I am not a macro person (by nature at least- I don’t deal well with severe empirical limitations and unanswered questions I guess). That said, I enjoy this profusely:

What I think I don’t like about basic macroeconomics is that I feel like we (I mean instructors) don’t always do a great job explaining why things work the way that they do. For example, we introduce the concept of gross domestic product, or GDP (but even then are kind of murky on how goods with imported components get counted), and we give the “real” version of GDP a variable, namely Y. We then say that Y can represent aggregate production, expenditure, or income. Ok great- I guess it has to be true that the amount people spend on our stuff has to equal our income, but it would be nice to point that out explicitly. What is less obvious is why it must be true that the amount of stuff we produce has to equal the amount that people spend on the stuff we make- sure, that should be true in equilibrium, but what is stopping an economy from producing a whole bunch of stuff that goes into inventory? As it turns out, the extra output is counted as purchased by the company that made it, so we’re sort of forcing that part of the equality by redefining expenditure a bit. Sure, why not.

Then we get to the “expenditure categories of GDP”– you know, the thing in the bed:

Y = C + I + G + NX = C + I + G + (X – IM)

You see this all the time in macro, and what it means is that the spending on an economy’s output can be broken down into

  • Consumption spending (C) – spending by households in an economy
  • Investment spending (I) – spending by (mostly) businesses in an economy on stuff that makes more stuff
  • Government purchases (G) – spending by the government
  • Net Exports (NX, or X – IM) – the difference between foreign spending on domestic goods (exports, X) and domestic spending on foreign goods (imports, IM)

If you’re anything like me, this all makes perfect sense until you get to the net exports part, and then you’re like wait, what? Allow me to summarize a discussion that I think should happen in the classroom much more…

If we think about the different ways that stuff can be produced and consumed, we get something like this:

Since GDP, by definition, represents domestic production (regardless of where stuff is consumed), the area that should count in GDP looks like this:

But let’s think about the other GDP categories for a second- consumption, for example. Consumption represents the purchases by domestic households (other than newly constructed houses, technically speaking), and, if you’re anything like me, some of what you consume is produced in the U.S. and some of it is imported. As a result, the consumption area looks like this:

Therefore, the GDP identity needs to have a correction factor to turn the domestic consumption area (and, by similar logic to some degree, investment and government spending) into the domestic production area. Looking at the picture, it becomes pretty clear that we can do so by adding in exports and subtracting out imports. Funny thing- this is exactly what the net exports category of expenditure does!

Hopefully that helps the expenditure identity actually make sense as opposed to something you just memorize and try not to think too hard about. But it also highlights an important point- taking away imports, in and of itself, doesn’t increase GDP. Now, I get why people might think that, since looking at the basic Y = C + I + G + (X – IM), it certainly seems like Y goes up if you take away the thing that is subtracted out. The problem with this logic, as the pictures above illustrate, is that the IM part is just a correction factor, and you can’t take away a correction factor without also taking away the thing that you’re correcting! In other words, if you’re going to take away IM, you have to reduce, well, mainly C, and maybe some I and G, by a corresponding amount, at least in an accounting sense.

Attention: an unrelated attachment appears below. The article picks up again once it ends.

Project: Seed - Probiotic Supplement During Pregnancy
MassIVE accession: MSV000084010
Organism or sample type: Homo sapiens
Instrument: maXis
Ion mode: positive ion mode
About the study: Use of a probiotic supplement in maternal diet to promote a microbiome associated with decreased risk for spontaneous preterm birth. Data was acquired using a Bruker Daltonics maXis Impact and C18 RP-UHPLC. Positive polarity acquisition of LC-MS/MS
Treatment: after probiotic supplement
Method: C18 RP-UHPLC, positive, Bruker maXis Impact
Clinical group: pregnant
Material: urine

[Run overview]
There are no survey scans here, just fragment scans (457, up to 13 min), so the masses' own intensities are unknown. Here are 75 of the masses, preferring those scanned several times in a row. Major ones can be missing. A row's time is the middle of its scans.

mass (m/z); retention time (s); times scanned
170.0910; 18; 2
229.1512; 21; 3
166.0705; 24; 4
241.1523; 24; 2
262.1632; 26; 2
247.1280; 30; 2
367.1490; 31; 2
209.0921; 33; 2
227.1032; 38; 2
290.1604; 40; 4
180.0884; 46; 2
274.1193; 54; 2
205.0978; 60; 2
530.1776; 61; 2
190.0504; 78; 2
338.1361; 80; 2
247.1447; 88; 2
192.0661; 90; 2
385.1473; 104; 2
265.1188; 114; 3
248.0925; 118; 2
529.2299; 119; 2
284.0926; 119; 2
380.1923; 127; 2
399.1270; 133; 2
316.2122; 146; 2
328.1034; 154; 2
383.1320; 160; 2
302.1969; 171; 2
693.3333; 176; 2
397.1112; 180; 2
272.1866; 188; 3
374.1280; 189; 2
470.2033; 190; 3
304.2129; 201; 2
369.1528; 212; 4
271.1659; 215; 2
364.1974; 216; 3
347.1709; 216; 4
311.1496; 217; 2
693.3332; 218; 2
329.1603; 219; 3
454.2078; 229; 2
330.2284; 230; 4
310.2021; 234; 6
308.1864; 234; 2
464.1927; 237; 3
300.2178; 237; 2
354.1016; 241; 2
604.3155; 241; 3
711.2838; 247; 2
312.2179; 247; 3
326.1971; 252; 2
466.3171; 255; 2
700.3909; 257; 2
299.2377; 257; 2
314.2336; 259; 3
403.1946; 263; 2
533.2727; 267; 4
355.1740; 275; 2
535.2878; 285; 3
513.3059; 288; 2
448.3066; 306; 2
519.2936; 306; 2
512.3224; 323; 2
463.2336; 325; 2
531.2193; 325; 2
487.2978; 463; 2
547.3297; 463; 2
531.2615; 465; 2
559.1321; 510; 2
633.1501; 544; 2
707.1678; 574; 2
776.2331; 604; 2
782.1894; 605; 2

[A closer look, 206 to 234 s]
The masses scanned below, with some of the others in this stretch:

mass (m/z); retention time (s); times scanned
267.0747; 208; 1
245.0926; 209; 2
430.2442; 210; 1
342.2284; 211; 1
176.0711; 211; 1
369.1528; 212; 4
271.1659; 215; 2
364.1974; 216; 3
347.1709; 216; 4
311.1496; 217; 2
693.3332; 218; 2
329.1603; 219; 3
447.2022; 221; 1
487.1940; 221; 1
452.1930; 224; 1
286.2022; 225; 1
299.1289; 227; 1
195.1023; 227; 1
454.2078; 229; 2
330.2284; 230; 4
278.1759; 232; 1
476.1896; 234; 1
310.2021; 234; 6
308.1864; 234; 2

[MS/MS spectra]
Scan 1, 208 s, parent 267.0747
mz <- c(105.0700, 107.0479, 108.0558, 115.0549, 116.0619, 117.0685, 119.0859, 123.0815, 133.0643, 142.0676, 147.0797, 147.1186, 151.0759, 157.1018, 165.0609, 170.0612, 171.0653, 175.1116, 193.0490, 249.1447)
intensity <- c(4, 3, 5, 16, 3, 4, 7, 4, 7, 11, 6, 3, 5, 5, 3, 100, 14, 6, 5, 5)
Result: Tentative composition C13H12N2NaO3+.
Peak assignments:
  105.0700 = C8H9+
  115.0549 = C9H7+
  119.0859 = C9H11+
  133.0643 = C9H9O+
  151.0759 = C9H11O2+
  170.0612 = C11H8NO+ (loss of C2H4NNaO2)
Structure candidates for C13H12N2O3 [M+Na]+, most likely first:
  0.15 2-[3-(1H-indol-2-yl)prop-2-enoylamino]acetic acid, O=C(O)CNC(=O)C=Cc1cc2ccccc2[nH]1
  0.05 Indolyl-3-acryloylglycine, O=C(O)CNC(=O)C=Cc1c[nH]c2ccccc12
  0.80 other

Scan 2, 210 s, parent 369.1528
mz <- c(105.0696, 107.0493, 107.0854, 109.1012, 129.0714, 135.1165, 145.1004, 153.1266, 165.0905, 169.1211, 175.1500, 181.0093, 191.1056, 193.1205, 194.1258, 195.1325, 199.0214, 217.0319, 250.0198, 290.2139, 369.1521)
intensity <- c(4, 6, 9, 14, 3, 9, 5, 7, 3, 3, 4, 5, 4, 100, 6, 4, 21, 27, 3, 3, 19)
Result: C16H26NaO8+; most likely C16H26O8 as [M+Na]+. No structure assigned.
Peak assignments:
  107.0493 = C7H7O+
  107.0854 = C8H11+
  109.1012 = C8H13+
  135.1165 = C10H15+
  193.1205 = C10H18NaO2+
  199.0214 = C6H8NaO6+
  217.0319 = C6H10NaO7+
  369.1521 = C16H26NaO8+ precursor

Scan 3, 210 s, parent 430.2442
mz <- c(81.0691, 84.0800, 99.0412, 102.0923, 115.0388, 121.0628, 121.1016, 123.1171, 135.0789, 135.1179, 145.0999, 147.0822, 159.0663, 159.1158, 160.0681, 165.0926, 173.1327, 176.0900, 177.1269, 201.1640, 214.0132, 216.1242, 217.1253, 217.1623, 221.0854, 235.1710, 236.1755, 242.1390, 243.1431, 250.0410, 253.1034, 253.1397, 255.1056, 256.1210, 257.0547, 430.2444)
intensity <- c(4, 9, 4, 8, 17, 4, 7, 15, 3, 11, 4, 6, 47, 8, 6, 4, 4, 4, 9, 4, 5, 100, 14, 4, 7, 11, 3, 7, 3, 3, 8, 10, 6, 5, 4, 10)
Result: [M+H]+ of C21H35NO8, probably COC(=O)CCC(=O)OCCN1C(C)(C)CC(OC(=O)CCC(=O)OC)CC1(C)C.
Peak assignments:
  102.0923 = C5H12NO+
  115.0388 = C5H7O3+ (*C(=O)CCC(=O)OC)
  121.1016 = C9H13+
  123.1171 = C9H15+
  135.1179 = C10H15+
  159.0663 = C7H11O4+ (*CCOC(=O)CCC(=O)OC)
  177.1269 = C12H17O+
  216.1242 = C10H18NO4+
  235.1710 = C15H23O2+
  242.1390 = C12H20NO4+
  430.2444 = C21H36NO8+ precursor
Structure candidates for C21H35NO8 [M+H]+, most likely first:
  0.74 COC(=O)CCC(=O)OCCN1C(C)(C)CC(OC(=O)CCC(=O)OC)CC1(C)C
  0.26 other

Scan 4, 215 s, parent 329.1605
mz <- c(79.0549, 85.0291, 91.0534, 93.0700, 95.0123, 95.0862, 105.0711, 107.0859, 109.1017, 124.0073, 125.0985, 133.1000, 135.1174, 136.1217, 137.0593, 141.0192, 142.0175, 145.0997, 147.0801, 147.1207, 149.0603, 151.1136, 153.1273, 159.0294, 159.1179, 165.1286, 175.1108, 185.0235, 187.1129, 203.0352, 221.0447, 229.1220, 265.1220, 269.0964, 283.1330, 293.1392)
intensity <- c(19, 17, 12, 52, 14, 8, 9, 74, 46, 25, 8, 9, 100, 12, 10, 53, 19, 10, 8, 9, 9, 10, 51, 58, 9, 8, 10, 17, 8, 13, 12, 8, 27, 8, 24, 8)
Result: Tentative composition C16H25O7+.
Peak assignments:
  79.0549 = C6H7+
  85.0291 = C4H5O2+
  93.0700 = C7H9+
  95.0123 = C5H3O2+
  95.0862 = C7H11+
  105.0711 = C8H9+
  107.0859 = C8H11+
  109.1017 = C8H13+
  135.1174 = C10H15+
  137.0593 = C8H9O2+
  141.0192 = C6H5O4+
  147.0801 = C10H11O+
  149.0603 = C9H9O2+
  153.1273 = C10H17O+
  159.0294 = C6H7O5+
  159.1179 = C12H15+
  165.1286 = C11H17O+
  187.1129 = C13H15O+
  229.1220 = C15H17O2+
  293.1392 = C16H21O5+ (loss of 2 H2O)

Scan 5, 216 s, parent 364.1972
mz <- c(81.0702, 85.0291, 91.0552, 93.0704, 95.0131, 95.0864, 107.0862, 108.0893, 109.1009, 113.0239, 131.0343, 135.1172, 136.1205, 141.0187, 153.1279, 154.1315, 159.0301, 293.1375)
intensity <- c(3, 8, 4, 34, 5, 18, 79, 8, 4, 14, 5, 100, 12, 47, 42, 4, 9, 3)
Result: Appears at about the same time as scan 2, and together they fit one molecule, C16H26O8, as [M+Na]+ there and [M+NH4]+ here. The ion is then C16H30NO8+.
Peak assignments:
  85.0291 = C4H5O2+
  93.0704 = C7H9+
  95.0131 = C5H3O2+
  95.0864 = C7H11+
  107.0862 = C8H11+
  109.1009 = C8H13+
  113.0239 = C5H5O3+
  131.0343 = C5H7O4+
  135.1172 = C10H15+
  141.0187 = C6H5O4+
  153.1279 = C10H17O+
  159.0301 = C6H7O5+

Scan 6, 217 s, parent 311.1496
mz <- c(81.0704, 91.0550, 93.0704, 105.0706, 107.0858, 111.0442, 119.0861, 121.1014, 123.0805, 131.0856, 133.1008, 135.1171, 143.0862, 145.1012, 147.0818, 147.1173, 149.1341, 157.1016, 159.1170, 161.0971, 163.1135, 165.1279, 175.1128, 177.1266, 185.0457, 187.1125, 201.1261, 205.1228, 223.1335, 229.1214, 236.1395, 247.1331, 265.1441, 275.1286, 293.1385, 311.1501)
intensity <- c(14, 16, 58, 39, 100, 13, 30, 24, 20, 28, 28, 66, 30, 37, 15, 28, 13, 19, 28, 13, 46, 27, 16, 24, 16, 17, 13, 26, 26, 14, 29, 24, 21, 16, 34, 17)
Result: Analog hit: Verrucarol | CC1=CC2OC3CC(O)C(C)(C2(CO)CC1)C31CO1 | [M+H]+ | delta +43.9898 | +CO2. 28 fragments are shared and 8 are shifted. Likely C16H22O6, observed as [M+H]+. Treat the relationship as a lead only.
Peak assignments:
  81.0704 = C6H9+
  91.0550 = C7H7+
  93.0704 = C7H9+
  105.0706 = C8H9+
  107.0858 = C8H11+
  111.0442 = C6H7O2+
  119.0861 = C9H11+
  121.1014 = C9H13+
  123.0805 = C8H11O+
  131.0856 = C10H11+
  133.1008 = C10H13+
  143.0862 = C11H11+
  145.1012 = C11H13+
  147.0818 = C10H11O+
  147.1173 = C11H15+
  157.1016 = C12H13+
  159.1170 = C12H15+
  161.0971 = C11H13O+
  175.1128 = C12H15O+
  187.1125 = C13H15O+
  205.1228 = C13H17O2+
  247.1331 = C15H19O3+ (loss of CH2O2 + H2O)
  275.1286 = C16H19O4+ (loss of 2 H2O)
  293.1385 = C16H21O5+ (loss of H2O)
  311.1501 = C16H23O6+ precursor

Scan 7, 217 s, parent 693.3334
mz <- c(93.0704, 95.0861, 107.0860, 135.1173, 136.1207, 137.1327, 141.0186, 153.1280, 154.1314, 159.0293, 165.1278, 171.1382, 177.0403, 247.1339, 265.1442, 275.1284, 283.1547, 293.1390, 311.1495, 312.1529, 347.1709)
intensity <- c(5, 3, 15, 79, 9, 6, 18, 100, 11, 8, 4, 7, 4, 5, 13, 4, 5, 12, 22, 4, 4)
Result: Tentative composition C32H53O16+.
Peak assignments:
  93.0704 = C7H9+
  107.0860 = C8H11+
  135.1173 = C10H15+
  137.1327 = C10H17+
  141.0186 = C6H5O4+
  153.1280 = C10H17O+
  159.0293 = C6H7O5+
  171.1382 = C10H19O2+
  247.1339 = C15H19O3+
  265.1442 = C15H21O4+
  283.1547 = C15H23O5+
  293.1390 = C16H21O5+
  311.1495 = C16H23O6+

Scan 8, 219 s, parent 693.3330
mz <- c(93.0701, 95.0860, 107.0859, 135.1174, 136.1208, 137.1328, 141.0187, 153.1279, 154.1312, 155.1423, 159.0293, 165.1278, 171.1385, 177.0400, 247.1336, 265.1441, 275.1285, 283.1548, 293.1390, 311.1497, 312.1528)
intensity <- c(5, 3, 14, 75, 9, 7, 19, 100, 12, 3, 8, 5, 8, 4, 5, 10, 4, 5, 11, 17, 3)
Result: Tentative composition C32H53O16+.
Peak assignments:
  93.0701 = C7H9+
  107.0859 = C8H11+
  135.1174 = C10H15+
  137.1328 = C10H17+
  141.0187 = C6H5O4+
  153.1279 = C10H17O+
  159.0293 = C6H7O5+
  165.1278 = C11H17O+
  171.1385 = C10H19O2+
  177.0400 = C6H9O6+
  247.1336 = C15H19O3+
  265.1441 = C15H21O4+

As a result, whenever anyone tells you that limiting or eliminating imports will increase GDP, they are making hidden assumptions about consumption (mainly along the lines that people will just buy domestic stuff instead and nothing else will change) that generally fall under the heading of assuming the conclusion. They are also potentially ignoring the fact that such an increase may not actually increase households’ standard of living if it makes their consumption decrease. (Taking away $100 of my imported stuff isn’t going to magically generate $100 of just as cool stuff for me to purchase from domestic producers- if this were true, I probably wouldn’t have been buying imported stuff in the first place.)

With me so far? Great, you’re farther along than Trump’s economic advisers in an important way. In reality, there are interconnections between the expenditure components that are not shown in the basic Y = C + I + G + NX identity, and these interconnections make it so that you can’t just look at this simple equation to analyze cause and effect.

Here, Greg Mankiw explains it a bit better, after mentioning that he agrees with Paul Krugman on the matter:

But of course you can’t model an economy just using the national income accounts identity. Even a freshman at the end of ec 10 knows that trade deficits go hand in hand with capital inflows. So an end to the trade deficit means an end to the capital inflow, which would affect interest rates, which in turn influence consumption and investment.

I suppose that their calculations might make sense in the simplest Keynesian Cross model, in which investment is exogenously fixed and consumption only depends on income. But that is surely not the right model for analyzing the impact of trade policy over the course of a decade.

(Mankiw provides more detail, but you have to acknowledge that Krugman wins the headline game.) I find it funny that people make it such a big deal when Mankiw and Krugman agree on anything…I mean, they agree on lots of stuff, namely basically everything in their respective textbooks. (Related: I know people who won’t use one of said textbooks bc of bias or whatever, and I find it hilarious since they are functionally identical for the most part.)

→ 9 CommentsTags: Macroeconomics · Policy · Trade